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Thanks to WCRS, Engine is building a head of steam

The incredible size of the industry's heart was evident last week at the charity fundraiser and evening of celebration of the life of Nick Milligan.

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Any business or personal rivalries made way for things that really matter – friendship, loyalty and the opportunity to use the remarkable and privileged position that advertising has to do the right thing.

The event raised a remarkable quarter-of-a-million pounds for the Cornish Air Ambulance. It was both moving and reaffirming to see so many industry greats as well as a younger generation united on an evening that was always going to be bittersweet.

The only shame, which I suppose is inevitable, is that it takes such a terrible thing to happen to see this side of the business – as someone pointed out to me, I doubt there are any other industries that could match advertising’s soul and generosity. They’re probably right.

On to other matters – what’s happening at Engine? While its component parts have traditionally been seen as bigger than the whole (particular gems in the group are Partners Andrews Aldridge and Jam), WCRS has found itself on a bit of a new-business roll of late, with the Crown Commercial Service providing a rich seam.

History had seemed to dictate that WCRS would be a stranger to the new-business league but, under the stability provided by its likeable and energetic – if low-profile – chief executive, Matt Edwards, these shackles appear to have been thrown off.

If WCRS is able to improve its creative output, then talk of a revival might not be inappropriate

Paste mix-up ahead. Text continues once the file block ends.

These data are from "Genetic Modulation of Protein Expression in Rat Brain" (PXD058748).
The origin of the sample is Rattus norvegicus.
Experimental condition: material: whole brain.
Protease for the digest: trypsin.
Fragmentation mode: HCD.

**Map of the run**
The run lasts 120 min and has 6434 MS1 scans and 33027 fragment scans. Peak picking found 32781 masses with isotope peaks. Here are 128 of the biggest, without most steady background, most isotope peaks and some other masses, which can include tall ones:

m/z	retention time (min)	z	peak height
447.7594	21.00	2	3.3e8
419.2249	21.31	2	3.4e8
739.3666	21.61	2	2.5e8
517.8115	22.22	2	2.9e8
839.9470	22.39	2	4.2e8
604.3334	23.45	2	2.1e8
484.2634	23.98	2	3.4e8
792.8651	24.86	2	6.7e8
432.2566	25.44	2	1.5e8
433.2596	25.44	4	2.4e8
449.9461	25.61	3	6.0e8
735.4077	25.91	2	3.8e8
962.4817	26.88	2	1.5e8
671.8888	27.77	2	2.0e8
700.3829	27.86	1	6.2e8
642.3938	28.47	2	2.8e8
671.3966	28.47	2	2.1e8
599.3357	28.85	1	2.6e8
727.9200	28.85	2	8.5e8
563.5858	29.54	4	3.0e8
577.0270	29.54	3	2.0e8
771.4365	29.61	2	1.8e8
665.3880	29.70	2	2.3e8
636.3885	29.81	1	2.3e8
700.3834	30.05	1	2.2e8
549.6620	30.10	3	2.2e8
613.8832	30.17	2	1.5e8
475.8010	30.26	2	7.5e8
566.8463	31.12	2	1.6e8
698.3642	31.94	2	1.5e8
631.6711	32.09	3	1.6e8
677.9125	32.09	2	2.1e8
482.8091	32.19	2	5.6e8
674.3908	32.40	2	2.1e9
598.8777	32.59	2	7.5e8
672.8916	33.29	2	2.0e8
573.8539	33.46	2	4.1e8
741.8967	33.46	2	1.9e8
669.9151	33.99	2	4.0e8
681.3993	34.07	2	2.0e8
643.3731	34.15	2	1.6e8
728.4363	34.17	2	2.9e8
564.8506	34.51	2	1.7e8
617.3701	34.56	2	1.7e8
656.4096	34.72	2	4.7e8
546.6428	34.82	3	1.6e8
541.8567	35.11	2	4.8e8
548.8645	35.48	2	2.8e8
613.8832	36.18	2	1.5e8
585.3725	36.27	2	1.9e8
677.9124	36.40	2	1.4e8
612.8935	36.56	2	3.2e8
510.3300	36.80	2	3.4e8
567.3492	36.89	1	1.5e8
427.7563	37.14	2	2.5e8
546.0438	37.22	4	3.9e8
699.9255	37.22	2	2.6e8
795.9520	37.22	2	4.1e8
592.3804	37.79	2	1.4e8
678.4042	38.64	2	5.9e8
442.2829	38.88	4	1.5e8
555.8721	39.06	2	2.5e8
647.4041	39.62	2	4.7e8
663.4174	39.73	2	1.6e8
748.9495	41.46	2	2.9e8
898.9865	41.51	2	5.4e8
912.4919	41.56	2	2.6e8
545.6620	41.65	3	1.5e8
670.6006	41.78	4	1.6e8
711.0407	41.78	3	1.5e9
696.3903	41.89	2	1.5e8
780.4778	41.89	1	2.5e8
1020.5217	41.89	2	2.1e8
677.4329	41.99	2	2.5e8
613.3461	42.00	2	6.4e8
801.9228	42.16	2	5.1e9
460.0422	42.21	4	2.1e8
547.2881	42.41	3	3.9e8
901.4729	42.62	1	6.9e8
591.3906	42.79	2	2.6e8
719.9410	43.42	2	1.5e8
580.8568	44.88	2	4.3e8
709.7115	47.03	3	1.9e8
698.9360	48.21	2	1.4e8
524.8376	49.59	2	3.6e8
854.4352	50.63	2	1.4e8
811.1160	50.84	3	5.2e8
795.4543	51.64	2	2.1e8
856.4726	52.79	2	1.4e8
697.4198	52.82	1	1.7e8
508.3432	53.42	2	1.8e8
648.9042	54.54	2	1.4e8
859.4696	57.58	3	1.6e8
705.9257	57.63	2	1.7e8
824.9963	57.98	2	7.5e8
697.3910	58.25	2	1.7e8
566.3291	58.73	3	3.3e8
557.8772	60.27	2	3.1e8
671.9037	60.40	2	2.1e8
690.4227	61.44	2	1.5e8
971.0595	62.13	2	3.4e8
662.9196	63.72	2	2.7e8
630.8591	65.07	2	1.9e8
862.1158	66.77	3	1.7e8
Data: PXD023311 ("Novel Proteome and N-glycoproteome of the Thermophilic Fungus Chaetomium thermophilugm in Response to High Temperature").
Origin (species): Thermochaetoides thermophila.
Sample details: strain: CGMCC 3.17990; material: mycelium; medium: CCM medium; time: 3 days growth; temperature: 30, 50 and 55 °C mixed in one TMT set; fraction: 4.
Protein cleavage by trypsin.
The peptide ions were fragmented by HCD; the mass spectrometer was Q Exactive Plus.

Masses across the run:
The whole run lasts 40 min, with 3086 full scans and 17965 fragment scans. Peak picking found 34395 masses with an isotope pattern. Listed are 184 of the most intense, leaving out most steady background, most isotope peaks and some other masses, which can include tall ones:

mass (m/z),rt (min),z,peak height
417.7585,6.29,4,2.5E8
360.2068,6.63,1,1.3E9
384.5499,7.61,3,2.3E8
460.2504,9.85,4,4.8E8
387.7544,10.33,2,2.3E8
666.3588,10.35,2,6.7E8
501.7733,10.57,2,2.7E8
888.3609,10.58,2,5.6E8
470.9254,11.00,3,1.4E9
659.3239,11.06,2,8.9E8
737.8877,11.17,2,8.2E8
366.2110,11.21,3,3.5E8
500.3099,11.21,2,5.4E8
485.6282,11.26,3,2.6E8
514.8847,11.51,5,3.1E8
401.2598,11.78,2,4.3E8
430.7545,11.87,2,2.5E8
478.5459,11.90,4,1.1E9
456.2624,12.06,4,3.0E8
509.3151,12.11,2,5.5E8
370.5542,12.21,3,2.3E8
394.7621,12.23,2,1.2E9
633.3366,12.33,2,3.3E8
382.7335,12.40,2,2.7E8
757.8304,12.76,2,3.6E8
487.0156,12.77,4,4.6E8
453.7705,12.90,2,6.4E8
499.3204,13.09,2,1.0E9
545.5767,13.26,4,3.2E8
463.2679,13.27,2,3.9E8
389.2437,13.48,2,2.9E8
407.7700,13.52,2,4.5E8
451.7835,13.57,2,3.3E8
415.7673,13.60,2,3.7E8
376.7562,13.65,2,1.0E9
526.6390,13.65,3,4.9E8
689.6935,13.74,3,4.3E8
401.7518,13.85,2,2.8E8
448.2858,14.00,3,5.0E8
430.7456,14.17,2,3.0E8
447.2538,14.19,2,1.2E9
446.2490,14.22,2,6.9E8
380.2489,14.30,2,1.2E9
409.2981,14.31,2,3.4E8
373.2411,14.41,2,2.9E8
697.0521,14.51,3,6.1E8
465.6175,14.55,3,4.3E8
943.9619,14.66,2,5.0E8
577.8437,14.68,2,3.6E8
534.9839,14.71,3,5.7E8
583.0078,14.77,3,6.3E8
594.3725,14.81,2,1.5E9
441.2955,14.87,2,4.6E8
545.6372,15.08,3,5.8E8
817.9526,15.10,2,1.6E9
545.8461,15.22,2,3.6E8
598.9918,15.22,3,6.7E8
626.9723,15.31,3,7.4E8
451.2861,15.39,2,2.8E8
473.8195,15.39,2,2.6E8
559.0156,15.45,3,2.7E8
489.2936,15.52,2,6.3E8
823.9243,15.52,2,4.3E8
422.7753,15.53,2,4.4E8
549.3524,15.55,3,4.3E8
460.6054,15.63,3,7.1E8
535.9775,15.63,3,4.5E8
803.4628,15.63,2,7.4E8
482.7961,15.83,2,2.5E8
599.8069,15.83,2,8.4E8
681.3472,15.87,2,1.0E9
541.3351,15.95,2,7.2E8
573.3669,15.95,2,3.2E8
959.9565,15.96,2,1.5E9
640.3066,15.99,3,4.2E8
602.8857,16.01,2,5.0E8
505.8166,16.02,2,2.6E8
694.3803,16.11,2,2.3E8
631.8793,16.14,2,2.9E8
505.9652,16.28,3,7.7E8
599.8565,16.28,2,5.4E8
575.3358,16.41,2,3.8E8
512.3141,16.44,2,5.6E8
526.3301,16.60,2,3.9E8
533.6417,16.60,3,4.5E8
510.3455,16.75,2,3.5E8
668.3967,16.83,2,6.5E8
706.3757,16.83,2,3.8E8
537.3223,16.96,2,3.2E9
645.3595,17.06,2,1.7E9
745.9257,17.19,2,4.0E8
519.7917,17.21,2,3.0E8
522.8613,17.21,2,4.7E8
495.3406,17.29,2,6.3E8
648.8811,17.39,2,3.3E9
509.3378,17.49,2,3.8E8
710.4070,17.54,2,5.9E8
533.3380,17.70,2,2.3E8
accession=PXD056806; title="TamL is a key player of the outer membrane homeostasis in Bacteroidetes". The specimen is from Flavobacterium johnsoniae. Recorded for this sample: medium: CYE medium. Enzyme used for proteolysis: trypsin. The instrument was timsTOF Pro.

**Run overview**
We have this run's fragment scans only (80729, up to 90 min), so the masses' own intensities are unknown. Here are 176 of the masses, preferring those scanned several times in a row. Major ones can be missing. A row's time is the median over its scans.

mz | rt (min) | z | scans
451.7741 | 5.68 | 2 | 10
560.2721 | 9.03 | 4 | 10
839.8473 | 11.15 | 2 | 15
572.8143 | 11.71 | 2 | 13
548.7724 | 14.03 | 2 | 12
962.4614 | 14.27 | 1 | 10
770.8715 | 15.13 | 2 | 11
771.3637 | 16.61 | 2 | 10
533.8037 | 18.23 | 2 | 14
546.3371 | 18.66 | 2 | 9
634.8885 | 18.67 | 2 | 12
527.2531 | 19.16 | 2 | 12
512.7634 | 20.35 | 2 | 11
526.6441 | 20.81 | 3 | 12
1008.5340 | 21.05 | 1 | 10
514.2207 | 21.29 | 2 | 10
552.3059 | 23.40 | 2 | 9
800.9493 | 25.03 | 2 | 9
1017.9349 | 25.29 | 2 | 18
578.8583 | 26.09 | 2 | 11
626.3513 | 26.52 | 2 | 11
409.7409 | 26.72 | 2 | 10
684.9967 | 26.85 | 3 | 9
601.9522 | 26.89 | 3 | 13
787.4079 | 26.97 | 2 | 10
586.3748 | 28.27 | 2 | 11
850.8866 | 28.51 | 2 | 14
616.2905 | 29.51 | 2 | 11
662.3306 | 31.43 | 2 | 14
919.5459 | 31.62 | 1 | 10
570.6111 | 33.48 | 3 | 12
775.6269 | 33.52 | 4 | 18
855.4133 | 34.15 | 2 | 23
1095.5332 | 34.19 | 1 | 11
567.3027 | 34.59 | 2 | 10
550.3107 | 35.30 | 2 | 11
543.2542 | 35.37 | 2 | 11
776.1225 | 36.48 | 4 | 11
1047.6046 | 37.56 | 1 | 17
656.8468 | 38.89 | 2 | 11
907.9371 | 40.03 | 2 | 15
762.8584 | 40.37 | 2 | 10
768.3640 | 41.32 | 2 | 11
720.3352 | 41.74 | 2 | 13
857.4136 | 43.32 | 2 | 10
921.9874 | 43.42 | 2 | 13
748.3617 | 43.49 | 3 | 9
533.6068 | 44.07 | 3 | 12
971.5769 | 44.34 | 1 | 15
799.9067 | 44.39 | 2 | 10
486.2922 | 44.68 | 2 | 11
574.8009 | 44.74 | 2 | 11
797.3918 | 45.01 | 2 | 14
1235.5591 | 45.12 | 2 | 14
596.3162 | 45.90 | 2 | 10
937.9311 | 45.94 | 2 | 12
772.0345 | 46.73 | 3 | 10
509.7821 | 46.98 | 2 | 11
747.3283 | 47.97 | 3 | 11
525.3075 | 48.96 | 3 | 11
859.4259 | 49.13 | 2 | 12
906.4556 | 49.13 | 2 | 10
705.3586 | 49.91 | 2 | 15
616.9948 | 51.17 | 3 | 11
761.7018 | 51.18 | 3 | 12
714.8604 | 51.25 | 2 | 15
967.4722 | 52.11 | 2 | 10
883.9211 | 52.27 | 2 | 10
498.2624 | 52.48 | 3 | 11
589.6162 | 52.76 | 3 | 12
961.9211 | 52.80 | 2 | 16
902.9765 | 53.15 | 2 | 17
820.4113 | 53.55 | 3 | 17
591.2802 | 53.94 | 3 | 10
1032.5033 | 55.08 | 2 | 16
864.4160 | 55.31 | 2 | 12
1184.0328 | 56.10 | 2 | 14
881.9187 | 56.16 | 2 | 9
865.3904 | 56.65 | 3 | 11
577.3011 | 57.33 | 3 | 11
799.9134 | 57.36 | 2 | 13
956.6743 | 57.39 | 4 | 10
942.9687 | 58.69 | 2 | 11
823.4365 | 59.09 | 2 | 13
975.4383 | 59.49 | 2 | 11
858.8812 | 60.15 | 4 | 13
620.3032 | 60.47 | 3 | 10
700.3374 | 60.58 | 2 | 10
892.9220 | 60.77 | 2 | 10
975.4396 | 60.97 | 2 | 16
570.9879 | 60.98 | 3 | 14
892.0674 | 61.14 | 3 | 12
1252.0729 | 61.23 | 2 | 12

Stability is something that had been lacking at an agency that tended to go through CEOs at the rate that most businesses replenish their stationery cupboard. If WCRS is also able to improve the creative output (another area where it has been somewhat humdrum) and retain its founding BMW client, then talk of a revival might not be inappropriate. This would undoubtedly help Engine’s "one-stop shop" positioning, to which WCRS has always seemed to be a weak element.

While the Government has taken a shine to Engine (its award of the Army’s non-recruitment brief must surely be a concern to JWT London, which, despite producing innovative work to support the Army Reserves, seems to have failed to attract the new recruits it needs), the European Commission has also taken note.

Engine will play a much-needed role in supporting the creative economy after being appointed to handle an interesting project funded by the EC that is designed to see how creativity can be stimulated.

Whatever the real size, it’s something that will sit well on the credential documents. And who would have thought that of an agency group whose most famous contribution to the European project is a nodding dog called Churchill?

jeremy.lee@haymarket.com
@jezzalee

This article was first published on campaignlive.co.uk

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